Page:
UC students Olivia Loparo and Adina Ballaban helped design a browse box for giraffes. The box was made of smooth half-inch Plexiglas with round holes blocked by wiffle balls. To reach the food rewards — leafy foliage, herbivore biscuits or grain — the giraffes have to reach high up and push the balls out of the way with their giant purple tongues to probe the box.
The clear box also gives visitors a chance to see the giraffe’s famous prehensile tongue at work, they said.
The students wore custom giraffe-team T-shirts for the inaugural demonstration.
“It was fun to work as a group. Everyone brought their own skill set, which didn’t necessarily relate to their college or major,” said Ballaban, a biology student in UC’s McMicken College of Arts and Sciences.
The Plexiglas box had to be both durable and safe with no sharp edges or pinch points, she said.
“We had to rout it and sand it and use a Dremel tool,” Ballaban said. “It has to be baby-proof.”
Zoo staff inspected each device and quizzed the team members on the parts and materials to make sure they were safe and nontoxic for the animals. And then they placed the enrichment devices in the exhibits to see what would happen.
UC teams came up with two clever games for the zoo’s beautiful rhinoceros hornbills, turkey-sized birds that inhabit the rainforest canopy in parts of Asia. A puzzle device contained pipes within pipes to hold grapes that would drop into a feeding trough if the birds correctly manipulated strings on either side.
“The birds have to line them up so the food drops into the bottom. So hopefully the birds will figure it out. If they can’t, we can always simplify it,” UC student Justin Meyer said.
The students studied the birds in depth to learn about their abilities and natural behaviors.
“In the wild, they’ll forage or crack open trees to get to food. Since we know the birds are smart, we wanted to challenge them, so we did a food device,” UC student Bradley Davidson said.
The students cheered when the first nervous bird flew over to inspect the device. And then they laughed when the hornbill outsmarted the device by using its long bill to spin the pipes manually through the top feeder slot to pluck out each delicious grape, no strings required.
Another team made a pipe waterfall for the hornbills.
“We learned the hornbills really like water. They’re rainforest birds. They like to be out in the rain. It’s something they really enjoy so we wanted to bring that into their habitat,” UC student Jordan Perrin said. “The keepers said when they clean the exhibit, the hornbills’ favorite game is to jump in front of the water hose. So we’re trying to figure out how to bring that joy to their interior habitat.”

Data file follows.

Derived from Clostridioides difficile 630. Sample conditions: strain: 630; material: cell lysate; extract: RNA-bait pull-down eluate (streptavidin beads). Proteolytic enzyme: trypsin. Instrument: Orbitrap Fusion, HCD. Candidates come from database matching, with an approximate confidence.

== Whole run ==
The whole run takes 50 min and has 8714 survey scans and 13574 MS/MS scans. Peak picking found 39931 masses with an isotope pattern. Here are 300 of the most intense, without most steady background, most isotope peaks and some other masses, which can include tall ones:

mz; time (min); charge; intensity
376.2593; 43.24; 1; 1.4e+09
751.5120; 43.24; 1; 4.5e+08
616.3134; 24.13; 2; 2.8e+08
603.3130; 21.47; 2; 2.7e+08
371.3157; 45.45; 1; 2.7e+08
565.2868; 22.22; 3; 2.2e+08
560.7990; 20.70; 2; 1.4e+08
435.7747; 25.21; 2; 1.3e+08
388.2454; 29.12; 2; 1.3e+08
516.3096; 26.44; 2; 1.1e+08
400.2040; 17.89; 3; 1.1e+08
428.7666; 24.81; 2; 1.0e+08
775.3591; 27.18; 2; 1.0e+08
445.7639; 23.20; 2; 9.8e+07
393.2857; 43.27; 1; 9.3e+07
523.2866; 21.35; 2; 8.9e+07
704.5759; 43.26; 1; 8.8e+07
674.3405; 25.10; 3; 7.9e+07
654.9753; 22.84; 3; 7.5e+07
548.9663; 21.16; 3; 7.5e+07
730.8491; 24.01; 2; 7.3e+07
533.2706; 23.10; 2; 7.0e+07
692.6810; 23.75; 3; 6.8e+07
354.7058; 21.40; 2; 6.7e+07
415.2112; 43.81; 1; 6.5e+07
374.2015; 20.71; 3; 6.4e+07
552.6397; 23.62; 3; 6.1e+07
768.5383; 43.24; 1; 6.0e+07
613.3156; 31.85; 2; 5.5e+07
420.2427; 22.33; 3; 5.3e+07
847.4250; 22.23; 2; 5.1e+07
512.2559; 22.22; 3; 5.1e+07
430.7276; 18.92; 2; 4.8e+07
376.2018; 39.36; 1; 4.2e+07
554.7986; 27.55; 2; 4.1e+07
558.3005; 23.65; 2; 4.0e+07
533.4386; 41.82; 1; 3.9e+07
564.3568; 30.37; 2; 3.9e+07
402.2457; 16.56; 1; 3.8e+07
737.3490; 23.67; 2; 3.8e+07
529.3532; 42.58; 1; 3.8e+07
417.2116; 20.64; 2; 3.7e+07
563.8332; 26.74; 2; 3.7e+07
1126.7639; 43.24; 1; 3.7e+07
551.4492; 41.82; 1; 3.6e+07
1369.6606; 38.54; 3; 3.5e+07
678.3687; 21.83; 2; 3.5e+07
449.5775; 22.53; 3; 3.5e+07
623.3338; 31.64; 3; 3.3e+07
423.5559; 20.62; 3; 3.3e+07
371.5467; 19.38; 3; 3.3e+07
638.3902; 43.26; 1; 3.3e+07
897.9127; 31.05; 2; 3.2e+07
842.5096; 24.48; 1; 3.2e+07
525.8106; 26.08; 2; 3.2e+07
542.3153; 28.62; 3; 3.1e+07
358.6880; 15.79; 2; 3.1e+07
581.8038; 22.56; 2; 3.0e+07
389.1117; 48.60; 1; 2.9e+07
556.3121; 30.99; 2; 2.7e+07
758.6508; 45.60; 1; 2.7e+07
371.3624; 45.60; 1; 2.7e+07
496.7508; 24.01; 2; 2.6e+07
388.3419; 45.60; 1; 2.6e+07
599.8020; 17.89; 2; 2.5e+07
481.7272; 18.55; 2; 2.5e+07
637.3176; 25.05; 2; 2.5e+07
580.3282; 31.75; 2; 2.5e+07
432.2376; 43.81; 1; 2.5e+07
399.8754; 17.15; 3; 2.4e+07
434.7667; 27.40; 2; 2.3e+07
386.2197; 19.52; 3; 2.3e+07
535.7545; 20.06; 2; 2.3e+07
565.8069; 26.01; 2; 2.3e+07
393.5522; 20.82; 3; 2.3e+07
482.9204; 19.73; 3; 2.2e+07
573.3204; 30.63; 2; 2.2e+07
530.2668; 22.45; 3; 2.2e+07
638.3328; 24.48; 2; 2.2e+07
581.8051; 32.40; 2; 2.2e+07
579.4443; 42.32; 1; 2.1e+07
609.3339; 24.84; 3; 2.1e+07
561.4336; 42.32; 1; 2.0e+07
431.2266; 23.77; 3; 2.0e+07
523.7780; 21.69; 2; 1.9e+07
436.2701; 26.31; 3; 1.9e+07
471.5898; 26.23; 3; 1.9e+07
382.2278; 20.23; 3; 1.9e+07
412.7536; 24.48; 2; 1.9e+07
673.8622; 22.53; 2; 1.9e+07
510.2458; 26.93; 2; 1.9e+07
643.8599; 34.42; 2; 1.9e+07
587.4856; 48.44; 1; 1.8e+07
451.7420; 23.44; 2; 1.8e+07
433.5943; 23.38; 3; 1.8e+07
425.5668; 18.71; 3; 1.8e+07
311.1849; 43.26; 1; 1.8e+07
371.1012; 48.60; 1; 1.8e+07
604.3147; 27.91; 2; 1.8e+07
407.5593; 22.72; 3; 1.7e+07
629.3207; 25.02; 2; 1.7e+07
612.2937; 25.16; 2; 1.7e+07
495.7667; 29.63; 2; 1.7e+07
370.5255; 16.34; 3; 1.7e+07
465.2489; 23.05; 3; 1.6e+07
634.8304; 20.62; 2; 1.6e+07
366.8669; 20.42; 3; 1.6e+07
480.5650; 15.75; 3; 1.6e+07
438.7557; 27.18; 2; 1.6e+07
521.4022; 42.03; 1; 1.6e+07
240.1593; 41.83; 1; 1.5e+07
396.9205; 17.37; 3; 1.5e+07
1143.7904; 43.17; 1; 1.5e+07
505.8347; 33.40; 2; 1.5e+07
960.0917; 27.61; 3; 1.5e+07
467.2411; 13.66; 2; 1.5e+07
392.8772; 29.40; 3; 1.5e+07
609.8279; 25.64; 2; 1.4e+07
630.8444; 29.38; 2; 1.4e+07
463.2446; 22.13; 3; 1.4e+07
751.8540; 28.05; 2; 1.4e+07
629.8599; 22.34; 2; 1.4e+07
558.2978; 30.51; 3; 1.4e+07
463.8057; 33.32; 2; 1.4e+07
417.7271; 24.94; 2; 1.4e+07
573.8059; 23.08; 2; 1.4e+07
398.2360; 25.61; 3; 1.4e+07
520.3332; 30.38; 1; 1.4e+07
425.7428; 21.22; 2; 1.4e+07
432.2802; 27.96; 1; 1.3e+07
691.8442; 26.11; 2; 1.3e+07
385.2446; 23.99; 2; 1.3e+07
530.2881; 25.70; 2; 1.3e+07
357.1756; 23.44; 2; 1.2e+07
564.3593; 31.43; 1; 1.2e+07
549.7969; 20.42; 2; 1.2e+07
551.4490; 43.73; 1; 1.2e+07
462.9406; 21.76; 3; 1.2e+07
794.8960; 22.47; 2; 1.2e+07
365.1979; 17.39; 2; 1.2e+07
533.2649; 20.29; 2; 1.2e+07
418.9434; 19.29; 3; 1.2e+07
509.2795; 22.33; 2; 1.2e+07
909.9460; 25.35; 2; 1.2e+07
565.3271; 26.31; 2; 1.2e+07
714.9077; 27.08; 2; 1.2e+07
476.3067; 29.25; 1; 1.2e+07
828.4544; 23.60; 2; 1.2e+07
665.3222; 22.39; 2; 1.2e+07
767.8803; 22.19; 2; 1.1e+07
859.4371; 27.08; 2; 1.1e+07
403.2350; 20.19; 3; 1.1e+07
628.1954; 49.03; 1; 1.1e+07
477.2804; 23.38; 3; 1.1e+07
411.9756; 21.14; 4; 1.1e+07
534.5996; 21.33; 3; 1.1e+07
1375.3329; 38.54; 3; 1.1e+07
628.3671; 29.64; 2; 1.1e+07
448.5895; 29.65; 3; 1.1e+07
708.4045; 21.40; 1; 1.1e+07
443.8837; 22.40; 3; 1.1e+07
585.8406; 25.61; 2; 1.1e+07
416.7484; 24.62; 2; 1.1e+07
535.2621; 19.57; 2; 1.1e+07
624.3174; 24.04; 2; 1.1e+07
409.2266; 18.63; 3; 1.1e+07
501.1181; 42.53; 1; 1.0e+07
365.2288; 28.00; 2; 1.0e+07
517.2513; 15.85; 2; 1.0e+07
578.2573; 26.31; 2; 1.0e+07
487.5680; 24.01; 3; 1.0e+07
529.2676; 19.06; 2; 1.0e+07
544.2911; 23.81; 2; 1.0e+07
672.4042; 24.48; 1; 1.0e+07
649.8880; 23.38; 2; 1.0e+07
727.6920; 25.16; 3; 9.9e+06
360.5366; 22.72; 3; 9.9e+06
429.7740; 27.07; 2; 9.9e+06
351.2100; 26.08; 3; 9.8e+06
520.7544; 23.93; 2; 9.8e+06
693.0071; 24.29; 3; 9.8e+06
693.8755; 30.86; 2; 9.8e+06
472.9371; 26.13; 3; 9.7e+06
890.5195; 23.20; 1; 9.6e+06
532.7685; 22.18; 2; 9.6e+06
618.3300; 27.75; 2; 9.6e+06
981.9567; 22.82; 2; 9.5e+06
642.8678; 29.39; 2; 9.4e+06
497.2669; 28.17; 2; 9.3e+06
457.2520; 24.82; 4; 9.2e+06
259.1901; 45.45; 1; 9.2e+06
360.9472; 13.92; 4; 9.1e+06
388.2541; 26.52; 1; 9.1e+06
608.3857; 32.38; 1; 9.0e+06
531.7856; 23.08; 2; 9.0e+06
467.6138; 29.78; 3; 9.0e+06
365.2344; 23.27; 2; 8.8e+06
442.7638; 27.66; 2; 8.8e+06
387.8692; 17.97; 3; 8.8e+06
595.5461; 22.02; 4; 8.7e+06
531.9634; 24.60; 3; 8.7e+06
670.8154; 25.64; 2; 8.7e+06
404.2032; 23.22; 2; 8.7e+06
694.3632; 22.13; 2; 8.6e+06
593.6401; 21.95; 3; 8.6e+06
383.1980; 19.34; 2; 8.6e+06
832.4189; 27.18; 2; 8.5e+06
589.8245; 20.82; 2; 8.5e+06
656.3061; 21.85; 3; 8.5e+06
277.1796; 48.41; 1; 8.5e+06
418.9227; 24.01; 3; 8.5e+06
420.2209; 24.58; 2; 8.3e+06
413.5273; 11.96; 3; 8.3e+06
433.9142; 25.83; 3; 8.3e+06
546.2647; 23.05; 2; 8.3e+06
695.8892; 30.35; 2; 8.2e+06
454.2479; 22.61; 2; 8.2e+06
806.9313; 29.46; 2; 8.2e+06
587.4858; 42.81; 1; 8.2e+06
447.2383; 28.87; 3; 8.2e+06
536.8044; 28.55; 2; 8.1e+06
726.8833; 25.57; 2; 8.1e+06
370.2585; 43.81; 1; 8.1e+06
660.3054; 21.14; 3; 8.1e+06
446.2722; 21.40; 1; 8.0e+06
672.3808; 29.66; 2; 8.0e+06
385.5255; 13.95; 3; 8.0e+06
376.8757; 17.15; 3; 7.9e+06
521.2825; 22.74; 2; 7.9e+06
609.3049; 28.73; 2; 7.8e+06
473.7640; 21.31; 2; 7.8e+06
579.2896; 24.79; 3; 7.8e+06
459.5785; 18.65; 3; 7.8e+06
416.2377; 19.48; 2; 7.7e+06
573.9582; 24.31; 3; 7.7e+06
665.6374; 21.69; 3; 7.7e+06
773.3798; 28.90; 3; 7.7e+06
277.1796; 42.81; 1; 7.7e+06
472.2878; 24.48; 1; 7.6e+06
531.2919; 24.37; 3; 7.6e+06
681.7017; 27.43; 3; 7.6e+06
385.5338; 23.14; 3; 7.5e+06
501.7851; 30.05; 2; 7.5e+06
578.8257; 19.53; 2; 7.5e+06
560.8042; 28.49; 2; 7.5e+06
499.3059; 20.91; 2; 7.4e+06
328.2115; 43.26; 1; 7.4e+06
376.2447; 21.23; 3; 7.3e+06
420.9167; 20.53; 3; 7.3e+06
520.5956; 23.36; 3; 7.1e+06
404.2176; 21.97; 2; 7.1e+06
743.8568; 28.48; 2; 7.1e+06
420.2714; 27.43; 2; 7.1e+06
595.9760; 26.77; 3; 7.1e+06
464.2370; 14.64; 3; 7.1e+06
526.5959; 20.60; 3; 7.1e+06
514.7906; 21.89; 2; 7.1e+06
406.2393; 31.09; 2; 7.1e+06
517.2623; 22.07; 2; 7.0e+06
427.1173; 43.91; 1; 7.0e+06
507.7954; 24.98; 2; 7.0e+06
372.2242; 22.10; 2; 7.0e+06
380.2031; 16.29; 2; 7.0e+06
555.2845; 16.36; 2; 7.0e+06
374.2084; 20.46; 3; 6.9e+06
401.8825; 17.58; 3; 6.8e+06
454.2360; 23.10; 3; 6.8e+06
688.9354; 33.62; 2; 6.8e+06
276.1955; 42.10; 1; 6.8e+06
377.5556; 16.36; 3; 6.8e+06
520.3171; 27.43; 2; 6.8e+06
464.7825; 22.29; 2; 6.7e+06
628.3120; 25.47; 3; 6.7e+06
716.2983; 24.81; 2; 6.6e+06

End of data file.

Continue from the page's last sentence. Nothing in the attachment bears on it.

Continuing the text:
The waterfall pipe contains a reservoir that fills up and dispenses a refreshing spray of water when a bird pulls on a string at the bottom. Without an obvious food reward, the device would take a little experimenting by the birds. But the students said they were confident the smart creatures would figure it out.
The zoo routinely provides enrichment for its animals. Sometimes, it means hiding food in different places in the exhibit or exposing the animals to unusual scents like peppermint.
“Enrichment is absolutely important to all the animals at the zoo,” said Cody Sowers, a senior aviculturist at the zoo. “We want to keep them mentally and physically stimulated.”
One UC team came up with a faux kelp forest and floating fish feeder for the zoo’s aptly called little penguins. Both are designed to entice the diving birds to stay in the water longer.
“We want the penguins to be in the water as much as possible,” Sowers said. “But for little penguins, it’s a challenge because in a zoo they don’t really need to swim. The food shows up for them.”
Sowers said the UC program is a good fit because it gives students complex problems to solve for the benefit of the zoo’s animals.
“I think it’s fantastic. I’m really stoked. I think it’s such a cool experience for keepers and zoo staff and for the students themselves,” he said.
Giraffe team member Lara Koenick, a student in UC’s College of Design, Architecture, Art, and Planning, said she loved working on the novel browse box.
“That was one of the best things about being a designer — seeing an idea through to completion and watching it succeed,” she said.